Not a lot of people may think about something like this, but once it's in the brain you may tend to go, "hmph, that is an interesting question."
Does anybody notice how certain major sports leagues have minor league affiliates and others don't? Major League Baseball has the MiLB with an extensive farm system of A, AA, AAA, and so on; the NHL has the AHL, along with numerous lesser leagues around the U.S. and Canada; the NBA has their own developmental system known as the D-Leagues or NBA-D; finally, Major League Soccer even has affiliates (although not direct) below them on the soccer pyramid in the form of the United Soccer League.
What about the NFL?
The National Football League is one of the biggest sports leagues in the world, so how is it that they don't have a developmental system? Sure, I bet a lot of people considered the USFL (United States Football League) the "minor leagues" in the 80's until the USFL decided they wanted to be bigger than the NFL and then proceed to implode on itself. But in all honesty, there's no gray lines between college football and pro football. If a college player who is drafted is cut in preseason, where else can they go? To the gym so they can train and wait another year? Sadly, that's the case. Unfortunately for these guys that don't make it to the main rosters of their team, an idea of having a minor league system implemented into the NFL would never work.
Why do you think that is?
The first argument that would probably come up is the length of the season; each NFL team plays a minimum of 16 games. There wouldn't be enough of a legitimate time period that would make up a healthy season of minor league football. Also, roster sizing is a big issue, as there are the ideas of second-stringers and third-stringers in football. Most big league systems have over 80 games (with the except of MLS, which has 34) and they have the capacity to make moves and transactions. For example, Major League Baseball has 162 games, and since their rosters are smaller than football rosters and the minor league season is shorter, you have the capability of "bringing guys up" when there is injury. It's the same thing with hockey; they have 82 games and a smaller roster as well. Oopsie daisy, NFL.
Here's another thing to chew on: football is one of the more intense contact sports out there; you would have the "minor league" players going out there and getting pummeled and maybe losing their chance to remain healthy to try out again for the pro team the next year. Sometimes fresher guys that don't play for a season and then train on their own are usually the best guys to go after if adjustments are needed for the next season. With that being said, you're probably thinking right now that having a minor league would actually benefit the guys that were cut in preseason so that they're still playing. But think of this next part of my argument:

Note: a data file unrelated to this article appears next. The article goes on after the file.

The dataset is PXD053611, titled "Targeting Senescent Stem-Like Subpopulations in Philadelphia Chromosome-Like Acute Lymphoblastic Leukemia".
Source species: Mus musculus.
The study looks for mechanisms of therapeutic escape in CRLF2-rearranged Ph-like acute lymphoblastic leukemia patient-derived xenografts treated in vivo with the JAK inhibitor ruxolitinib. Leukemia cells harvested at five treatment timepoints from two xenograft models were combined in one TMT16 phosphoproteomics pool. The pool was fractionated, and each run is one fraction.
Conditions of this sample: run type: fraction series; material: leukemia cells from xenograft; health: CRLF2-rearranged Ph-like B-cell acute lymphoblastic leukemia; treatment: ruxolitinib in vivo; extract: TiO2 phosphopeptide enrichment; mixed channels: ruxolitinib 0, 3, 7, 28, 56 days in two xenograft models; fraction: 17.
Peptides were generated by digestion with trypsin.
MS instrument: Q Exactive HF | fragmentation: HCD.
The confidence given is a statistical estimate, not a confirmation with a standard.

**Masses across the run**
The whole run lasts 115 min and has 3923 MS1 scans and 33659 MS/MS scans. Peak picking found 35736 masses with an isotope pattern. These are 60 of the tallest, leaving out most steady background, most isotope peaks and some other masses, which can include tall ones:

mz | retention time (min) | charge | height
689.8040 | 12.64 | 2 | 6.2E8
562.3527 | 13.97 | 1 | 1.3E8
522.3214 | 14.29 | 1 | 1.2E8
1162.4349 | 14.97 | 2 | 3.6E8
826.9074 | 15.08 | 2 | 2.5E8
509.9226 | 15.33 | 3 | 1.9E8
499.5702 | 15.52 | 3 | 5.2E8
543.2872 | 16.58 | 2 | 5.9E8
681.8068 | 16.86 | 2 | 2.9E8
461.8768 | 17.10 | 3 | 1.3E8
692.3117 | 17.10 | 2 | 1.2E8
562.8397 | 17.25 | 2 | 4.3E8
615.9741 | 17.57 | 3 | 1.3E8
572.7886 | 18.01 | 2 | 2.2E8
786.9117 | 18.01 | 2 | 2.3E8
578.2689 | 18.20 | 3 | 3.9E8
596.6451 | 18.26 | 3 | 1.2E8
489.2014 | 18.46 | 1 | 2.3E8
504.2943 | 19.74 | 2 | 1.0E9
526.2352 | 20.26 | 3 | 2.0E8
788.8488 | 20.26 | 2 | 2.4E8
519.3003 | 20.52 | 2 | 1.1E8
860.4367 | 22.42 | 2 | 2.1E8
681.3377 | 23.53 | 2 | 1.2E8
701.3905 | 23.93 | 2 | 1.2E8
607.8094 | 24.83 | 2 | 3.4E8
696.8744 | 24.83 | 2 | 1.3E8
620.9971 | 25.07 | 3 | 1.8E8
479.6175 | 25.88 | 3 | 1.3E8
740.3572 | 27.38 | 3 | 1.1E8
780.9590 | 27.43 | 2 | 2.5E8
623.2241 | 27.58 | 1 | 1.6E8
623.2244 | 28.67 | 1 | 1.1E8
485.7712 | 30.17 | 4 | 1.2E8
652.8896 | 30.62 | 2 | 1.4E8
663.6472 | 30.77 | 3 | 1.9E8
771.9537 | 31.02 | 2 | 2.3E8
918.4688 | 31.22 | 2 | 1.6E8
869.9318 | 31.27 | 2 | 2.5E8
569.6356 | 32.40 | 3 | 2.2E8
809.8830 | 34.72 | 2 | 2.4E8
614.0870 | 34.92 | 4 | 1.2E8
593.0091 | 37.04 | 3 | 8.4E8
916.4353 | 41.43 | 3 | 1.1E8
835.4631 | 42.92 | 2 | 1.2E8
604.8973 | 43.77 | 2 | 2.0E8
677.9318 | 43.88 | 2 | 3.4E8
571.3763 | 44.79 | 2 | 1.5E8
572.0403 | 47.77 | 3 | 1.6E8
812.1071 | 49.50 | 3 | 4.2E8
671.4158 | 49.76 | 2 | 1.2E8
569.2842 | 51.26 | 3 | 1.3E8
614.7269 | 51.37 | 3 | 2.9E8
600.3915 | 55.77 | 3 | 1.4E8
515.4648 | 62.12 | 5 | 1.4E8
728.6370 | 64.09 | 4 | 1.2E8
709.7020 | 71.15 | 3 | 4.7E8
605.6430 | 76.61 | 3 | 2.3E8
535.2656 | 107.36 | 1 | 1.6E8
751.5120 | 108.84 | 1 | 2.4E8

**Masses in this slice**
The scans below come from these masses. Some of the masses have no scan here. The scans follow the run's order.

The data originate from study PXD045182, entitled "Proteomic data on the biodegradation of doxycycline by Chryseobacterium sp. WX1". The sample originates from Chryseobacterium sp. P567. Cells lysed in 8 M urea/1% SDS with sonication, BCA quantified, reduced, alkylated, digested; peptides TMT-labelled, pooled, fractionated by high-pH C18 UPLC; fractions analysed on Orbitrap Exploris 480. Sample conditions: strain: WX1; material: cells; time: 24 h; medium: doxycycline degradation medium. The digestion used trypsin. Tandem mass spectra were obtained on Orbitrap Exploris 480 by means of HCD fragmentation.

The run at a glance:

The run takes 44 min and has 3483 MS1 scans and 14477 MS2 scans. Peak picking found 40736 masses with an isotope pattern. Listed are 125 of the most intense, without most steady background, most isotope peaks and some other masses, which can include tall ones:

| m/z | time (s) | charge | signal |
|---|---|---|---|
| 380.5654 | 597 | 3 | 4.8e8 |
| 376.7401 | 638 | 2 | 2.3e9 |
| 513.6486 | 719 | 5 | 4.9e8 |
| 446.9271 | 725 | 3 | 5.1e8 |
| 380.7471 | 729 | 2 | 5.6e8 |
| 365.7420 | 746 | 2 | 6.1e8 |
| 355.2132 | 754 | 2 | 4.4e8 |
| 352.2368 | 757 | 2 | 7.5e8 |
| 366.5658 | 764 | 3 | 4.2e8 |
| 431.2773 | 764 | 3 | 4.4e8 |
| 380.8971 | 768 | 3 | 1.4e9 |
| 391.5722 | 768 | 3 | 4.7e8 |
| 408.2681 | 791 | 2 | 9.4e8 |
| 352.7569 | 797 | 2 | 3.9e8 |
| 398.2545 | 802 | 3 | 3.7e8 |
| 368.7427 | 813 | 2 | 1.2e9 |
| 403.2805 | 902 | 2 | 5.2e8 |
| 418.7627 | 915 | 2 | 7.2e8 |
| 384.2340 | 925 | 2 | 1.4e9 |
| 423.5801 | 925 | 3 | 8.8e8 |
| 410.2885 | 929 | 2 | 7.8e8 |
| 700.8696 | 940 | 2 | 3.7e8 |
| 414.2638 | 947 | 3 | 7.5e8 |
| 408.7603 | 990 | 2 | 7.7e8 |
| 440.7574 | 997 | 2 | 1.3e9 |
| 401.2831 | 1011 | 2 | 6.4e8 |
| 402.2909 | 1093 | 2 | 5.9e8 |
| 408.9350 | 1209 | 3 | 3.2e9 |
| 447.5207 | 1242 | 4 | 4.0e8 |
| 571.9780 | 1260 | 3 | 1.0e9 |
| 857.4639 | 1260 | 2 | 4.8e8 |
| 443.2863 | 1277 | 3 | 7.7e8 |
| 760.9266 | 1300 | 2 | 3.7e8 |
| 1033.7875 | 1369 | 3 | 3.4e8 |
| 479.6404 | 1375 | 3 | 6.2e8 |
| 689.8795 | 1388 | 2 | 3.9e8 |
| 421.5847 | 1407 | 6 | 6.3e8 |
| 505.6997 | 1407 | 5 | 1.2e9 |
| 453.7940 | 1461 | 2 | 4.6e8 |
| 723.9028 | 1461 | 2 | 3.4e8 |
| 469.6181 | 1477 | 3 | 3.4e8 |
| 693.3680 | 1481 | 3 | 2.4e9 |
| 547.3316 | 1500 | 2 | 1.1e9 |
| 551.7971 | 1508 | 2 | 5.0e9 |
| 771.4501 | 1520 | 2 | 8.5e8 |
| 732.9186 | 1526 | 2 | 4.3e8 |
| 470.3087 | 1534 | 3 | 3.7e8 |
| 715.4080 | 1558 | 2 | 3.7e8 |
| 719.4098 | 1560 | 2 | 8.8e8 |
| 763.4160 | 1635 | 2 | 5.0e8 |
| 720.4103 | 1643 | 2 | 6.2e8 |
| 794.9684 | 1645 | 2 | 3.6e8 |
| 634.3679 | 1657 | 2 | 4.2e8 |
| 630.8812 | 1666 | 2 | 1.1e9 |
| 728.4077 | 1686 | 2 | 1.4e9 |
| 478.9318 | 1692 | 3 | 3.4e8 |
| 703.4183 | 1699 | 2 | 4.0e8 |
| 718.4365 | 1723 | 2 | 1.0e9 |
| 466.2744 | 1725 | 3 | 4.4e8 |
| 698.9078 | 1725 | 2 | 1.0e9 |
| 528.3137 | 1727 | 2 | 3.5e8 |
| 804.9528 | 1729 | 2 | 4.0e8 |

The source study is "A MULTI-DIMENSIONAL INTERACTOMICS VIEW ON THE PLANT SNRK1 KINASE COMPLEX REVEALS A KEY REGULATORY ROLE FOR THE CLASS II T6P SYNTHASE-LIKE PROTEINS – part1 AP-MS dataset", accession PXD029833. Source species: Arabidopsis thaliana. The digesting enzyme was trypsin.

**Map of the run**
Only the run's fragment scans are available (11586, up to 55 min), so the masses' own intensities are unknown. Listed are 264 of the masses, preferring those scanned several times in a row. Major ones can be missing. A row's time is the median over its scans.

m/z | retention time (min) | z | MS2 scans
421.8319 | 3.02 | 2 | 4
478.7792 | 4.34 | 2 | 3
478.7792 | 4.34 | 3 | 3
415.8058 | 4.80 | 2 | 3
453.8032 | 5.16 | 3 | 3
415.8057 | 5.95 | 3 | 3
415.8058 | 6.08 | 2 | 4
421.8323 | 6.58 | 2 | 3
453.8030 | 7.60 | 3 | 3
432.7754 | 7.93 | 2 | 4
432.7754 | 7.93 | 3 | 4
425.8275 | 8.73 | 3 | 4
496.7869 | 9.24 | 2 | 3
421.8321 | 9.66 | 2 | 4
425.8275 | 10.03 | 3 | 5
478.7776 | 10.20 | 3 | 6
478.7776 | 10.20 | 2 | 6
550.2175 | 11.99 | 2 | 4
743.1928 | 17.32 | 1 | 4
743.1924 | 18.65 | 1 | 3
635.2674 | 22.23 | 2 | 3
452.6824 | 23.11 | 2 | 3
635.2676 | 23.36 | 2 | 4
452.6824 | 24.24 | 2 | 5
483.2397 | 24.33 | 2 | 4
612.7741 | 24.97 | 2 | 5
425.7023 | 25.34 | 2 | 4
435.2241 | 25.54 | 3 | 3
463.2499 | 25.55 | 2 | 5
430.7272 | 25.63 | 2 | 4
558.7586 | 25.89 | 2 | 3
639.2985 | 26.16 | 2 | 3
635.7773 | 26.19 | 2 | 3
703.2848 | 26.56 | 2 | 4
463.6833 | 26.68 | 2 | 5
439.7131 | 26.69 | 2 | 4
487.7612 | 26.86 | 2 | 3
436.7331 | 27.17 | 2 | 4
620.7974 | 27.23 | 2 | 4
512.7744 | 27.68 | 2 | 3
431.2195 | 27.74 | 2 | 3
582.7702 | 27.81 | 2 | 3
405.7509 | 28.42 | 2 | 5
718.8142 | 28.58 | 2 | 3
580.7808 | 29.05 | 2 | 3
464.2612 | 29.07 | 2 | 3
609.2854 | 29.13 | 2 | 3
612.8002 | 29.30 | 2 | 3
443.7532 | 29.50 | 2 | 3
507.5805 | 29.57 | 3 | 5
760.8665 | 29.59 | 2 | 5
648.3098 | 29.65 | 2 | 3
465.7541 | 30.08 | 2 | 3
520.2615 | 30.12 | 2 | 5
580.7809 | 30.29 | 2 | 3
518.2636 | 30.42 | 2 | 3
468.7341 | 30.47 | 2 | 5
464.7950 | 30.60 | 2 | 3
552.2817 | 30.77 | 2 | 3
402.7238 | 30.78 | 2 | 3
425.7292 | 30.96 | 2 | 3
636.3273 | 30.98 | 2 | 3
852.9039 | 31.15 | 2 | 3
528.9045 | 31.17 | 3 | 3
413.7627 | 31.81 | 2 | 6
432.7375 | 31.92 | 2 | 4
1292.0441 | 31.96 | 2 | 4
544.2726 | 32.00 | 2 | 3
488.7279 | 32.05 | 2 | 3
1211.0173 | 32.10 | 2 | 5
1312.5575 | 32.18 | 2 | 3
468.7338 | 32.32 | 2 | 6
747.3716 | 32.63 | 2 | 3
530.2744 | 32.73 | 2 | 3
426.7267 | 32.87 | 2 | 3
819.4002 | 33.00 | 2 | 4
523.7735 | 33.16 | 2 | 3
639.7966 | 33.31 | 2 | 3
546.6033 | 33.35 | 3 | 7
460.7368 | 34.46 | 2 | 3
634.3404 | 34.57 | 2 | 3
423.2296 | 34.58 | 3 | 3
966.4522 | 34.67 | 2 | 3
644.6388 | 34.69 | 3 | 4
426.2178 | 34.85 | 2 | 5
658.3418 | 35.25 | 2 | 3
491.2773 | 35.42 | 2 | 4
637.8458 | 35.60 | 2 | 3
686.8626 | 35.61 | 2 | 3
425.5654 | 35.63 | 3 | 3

I'll be playing devil's advocate with this one--wouldn't that somewhat eliminate the concept of owning a "practice squad" since a lot of those guys would be playing for that lesser team? Another problem that would stem from this would be that more money would have to be incorporated into hiring other guys to work with each major squad that exists in the farm system or in the pro system. Basically, a lot of money would have to be involved to make a farm system happen. In this day and age where money is big, that's never going to happen to any football franchise. Period.
In looking at the Arena Football League and what they went through with an attempt to create their own developmental system (known as AF2...how creative...), you can tell why making a developmental system in football would never work. One of the big reasons was money, as well as the particular areas the teams were marketed in. They would literally put teams in awkward areas that already had a huge section that was more faithful to an NFL team as well as an area already housing an AFL team and try to expand more from there. It was too much football--and I know some people out there might say, "aww, c'mon, you can never have too much football! Heh heh heh!" Yes, I said it. Now go take another swig of your beer and go back to watching Monday Night Football.
However, it is safe to say that there were a lot of guys that somewhat "developed" in other football-related leagues such as the Arena Football League, the Canadian Football League (which I highly respect since the NFL practically rules the world and the CFL are still around despite that) and in NFL Europe when that existed. Although I wouldn't call these three leagues "minor," they moved to the bigger and better things in the strongest football league in the world. That's all that matters, right? It's just a shame that there isn't a second chance, per se, in having a minor league system to fall back on. You either make it or you get cut. That's all for now and for the future.